Tuesday, 10 May 2022

Pop Thought: It Was Never You They Saw. You Have Always Been Perfect.

I sent a version of this message to a friend recently and they found it helpful. I was wondering if it might be helpful to someone else as well.


“So, what's clear to me is that, with that person –insert name of a person you feel incredibly attracted to but who hurts you with their behaviour or words or bad treatment and you know it’s unhealthy to maintain a relationship with them but feel like you can’t stop-, you are living out your infant self's experience. That infant sensed the love/potential love/lack of love of its mother/father/caregiver/etc. and then that mother/ father/ caregiver/etc., because of their own trauma and life experiences, acted in unloving ways. The infant, having no way to understand why this happened, assigned the blame to itself. The infant took on the belief: "It's because of something that I am or I do or that emanates from me that the person went away/treats me badly/won’t interact with me/harms me/speaks to me that way". 

If you can take that information deeply in, the truth that you (as that infant and, as an extension, the you of today) TRULY deserve the love, attraction, attention, warmth, care, etc. and NOT the abandonment/bad treatment, you will be able to explain to those people kindly that their behaviour and bad treatment of you is no longer allowed and walk away from the relationships where that is not respected.


The truth is, it never had anything to do with the qualities that that infant had or didn't have nor anything it did or it was or it emanated. This is where "I’m not worthy" (or insert your most damning belief about yourself here) comes from. It's simply not true. You may appear “not worthy” but only to people who have similar issues to that caregiver's. You are somehow the mirror for those issues in their own lives that they don't know how to deal with.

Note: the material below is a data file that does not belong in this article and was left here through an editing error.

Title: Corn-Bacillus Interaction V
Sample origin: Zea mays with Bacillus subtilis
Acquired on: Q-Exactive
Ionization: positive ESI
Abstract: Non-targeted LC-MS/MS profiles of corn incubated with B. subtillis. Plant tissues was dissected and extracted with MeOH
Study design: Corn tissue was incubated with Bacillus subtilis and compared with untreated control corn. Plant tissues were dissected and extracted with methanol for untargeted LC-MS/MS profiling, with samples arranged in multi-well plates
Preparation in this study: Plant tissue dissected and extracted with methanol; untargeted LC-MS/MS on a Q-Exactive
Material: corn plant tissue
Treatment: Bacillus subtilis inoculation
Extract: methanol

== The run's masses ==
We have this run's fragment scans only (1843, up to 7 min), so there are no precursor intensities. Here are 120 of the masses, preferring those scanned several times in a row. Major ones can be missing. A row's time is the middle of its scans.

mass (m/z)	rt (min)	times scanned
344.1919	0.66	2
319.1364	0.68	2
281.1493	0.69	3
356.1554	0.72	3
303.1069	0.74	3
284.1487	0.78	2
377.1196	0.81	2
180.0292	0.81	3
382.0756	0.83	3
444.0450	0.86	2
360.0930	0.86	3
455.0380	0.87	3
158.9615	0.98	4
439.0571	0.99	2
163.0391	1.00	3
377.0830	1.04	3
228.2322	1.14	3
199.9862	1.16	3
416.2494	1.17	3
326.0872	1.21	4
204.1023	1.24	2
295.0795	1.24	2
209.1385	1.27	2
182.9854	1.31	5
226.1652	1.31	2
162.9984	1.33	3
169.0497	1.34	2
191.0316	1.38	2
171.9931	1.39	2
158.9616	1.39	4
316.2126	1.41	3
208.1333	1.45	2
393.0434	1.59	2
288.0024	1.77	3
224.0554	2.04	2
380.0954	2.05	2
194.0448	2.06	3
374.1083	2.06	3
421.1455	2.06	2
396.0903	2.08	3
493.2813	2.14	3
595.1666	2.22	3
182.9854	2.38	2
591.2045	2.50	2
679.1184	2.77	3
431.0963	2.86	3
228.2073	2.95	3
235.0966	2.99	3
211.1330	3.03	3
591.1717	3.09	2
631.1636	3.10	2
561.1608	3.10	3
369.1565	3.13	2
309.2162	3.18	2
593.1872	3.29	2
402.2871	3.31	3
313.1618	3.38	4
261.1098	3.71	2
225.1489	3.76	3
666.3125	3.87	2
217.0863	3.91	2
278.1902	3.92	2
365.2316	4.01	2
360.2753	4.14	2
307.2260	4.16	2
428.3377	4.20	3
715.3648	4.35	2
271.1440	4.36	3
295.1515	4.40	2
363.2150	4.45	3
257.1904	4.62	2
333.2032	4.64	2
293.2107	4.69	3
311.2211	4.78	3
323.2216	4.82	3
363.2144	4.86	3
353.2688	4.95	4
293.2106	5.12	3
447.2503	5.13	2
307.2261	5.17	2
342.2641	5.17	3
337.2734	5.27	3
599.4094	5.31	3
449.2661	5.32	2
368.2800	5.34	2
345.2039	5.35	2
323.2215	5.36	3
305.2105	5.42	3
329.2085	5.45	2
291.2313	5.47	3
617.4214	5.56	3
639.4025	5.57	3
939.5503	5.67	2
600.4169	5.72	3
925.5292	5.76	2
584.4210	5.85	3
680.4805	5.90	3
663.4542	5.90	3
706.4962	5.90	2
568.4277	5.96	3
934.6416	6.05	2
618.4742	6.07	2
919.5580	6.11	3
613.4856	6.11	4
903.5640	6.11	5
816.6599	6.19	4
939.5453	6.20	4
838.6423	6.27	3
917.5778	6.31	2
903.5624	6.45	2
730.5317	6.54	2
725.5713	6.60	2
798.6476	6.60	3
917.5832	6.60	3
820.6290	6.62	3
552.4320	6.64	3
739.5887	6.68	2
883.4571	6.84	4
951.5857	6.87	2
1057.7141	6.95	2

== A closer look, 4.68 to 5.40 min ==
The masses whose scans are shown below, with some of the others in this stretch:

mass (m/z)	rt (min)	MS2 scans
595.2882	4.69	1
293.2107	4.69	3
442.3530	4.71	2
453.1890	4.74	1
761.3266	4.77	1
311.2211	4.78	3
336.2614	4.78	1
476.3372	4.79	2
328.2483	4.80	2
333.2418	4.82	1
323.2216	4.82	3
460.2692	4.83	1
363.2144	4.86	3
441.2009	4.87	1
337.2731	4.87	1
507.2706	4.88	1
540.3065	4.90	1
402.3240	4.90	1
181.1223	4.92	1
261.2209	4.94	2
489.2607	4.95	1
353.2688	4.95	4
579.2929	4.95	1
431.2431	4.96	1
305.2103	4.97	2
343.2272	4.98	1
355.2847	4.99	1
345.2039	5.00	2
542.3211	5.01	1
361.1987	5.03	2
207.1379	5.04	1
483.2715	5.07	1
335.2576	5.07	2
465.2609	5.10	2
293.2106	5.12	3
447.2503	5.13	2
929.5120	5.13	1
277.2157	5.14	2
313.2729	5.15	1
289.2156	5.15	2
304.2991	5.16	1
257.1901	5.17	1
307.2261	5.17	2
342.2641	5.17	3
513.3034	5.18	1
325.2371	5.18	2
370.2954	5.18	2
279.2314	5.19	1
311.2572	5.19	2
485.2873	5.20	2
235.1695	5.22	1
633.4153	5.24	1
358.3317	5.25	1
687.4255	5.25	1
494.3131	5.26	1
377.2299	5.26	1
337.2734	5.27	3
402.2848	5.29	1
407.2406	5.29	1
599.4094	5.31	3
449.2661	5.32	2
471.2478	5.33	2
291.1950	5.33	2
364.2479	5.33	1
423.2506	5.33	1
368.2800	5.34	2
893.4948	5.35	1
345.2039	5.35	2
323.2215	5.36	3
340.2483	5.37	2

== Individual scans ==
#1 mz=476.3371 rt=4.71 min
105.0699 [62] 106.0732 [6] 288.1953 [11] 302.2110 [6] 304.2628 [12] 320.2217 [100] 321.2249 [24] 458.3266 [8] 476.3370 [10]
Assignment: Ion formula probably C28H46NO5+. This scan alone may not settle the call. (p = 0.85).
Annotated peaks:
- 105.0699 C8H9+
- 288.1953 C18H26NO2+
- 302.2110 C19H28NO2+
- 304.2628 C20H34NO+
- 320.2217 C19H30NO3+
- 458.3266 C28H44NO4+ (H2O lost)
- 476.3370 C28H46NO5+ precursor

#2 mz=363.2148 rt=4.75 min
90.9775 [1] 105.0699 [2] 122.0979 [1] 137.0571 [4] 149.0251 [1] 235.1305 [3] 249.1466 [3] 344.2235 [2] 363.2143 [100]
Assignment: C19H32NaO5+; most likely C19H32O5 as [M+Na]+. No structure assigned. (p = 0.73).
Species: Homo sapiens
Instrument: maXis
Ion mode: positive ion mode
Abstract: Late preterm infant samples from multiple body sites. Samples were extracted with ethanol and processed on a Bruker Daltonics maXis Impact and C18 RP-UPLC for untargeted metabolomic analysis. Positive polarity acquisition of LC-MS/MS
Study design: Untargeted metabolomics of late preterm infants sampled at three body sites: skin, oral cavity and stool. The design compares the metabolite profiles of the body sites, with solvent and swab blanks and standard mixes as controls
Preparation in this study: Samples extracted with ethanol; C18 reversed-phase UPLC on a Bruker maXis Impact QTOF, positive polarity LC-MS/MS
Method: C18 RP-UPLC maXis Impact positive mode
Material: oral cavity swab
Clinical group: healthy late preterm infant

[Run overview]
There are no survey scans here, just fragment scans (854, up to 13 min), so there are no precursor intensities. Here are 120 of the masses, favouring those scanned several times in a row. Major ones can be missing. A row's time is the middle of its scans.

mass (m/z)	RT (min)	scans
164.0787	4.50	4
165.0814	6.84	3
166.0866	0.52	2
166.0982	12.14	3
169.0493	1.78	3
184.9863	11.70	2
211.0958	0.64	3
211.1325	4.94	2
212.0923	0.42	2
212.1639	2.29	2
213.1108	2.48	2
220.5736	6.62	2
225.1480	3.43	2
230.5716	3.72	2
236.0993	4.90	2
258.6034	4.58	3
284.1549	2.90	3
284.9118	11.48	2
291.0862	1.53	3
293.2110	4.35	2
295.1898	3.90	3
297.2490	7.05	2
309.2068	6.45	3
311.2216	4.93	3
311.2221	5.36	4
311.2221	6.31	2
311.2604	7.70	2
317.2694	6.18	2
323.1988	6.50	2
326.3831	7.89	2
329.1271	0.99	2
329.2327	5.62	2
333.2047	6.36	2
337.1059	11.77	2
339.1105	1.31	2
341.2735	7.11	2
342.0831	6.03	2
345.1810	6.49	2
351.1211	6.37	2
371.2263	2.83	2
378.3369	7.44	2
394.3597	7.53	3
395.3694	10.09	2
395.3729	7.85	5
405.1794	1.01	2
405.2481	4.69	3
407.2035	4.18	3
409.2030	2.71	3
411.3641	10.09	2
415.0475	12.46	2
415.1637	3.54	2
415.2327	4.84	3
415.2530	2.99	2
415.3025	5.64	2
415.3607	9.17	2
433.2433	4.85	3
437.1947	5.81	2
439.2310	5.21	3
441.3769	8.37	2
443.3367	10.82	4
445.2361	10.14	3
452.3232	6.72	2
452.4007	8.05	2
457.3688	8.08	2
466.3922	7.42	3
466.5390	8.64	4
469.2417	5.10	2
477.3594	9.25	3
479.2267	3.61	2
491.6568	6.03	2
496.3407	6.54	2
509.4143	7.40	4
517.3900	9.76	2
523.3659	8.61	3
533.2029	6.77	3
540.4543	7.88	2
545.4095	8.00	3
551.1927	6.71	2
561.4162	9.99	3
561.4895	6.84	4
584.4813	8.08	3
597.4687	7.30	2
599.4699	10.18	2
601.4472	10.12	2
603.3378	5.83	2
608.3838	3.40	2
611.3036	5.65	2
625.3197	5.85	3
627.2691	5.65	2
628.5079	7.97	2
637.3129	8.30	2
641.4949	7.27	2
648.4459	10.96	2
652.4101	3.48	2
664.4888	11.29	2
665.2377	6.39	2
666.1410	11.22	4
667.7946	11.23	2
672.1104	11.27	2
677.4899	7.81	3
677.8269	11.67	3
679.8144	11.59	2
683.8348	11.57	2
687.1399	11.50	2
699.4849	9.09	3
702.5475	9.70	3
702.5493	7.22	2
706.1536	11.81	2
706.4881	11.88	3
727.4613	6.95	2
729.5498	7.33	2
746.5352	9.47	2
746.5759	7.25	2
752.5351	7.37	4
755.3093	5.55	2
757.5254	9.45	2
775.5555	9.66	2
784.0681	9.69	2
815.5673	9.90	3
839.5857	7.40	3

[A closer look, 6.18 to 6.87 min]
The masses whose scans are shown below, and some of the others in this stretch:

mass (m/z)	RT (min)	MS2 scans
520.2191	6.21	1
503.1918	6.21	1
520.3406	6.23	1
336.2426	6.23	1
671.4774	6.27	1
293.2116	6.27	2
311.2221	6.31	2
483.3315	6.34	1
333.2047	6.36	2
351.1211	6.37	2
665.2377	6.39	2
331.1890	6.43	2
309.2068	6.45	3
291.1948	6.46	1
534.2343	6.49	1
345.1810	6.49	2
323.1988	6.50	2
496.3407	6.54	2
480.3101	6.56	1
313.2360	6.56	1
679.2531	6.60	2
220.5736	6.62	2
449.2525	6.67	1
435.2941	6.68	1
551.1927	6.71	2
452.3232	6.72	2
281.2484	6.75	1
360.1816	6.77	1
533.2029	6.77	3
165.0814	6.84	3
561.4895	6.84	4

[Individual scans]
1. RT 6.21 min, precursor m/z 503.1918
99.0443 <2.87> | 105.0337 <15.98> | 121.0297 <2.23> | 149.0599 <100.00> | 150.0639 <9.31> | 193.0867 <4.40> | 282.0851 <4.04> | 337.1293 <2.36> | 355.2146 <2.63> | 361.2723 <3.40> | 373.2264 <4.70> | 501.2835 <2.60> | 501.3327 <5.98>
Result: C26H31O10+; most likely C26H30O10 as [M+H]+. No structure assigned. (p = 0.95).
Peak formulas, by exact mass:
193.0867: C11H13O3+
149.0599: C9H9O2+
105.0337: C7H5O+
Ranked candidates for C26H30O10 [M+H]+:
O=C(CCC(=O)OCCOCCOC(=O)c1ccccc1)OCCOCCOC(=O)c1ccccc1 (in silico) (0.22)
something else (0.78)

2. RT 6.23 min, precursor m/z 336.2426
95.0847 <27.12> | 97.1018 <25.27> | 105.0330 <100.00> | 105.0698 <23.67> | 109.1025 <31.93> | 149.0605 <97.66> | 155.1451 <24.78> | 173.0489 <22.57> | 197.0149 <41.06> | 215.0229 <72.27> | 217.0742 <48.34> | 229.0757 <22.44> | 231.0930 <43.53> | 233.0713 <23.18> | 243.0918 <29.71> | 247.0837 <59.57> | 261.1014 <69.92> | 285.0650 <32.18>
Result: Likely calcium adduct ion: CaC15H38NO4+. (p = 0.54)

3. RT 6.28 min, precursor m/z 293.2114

Any other person who loved children and didn't have the particular emotional baggage that your caregiver had would have looked at that infant and loved it completely, accepted it entirely and never, ever abandoned it, always tried to fulfill its needs, always treated it well and you would never have believed that you are not worthy. The abandonment/bad treatment only happened because of your caregiver’s internal experience... we can't know what exactly but some combination of...  intense emotions (ex. shame, fear, anger, distrust, disgust, grief, etc. ad infinitum), beliefs about themselves or others, beliefs about the world and its safety and their past trauma and experiences.


I feel that seeing this type of intense, difficult, love relationship through a karmic lens instead of a psychological one might be detrimental. Through that lens, it might appear that you are somehow "responsible" for that person treating you the way they do. Some interpretations of “karma” permit or expect bad relationships or treatment from others as “the other side of the coin” for things you “did/said” in a past life or lives, something you have to learn, something you need to change or do. From the psychological view point, it was NEVER about you - the infant you. The only thing you need to do or change is your level of love for yourself. When there is true self-love, chronic bad treatment or abandonment are never attractive.


The problem of how those people your are attracted to see you is all theirs, the decisions are all theirs and relate only to their own past and inner experiences. What I'm trying to say is that what makes you seem not worthy to that person is not something that comes FROM YOU but rather something that comes FROM THEM, hits you (you are a mirror) and bounces back in their own face which causes them to have a negative reaction. There is a big difference.


I am... entirely worthy!It's important to understand that you cannot change their internal experience, you only have the power to change your own.

From the moment you can believe that, you will know in your heart that you can have the love without having to put up with the abandonment/bad treatment. When the truth of your worthiness becomes clear to you (if you had been welcomed by an emotionally and mentally healthy caregiver this would have been clear from the start), then that belief/issue of “unworthiness” (or whatever your personal painful belief is) will be truly healed. If not this time, then the next relationship or the one after that or the one after that.”


Wishing each and every one of you that deep healing!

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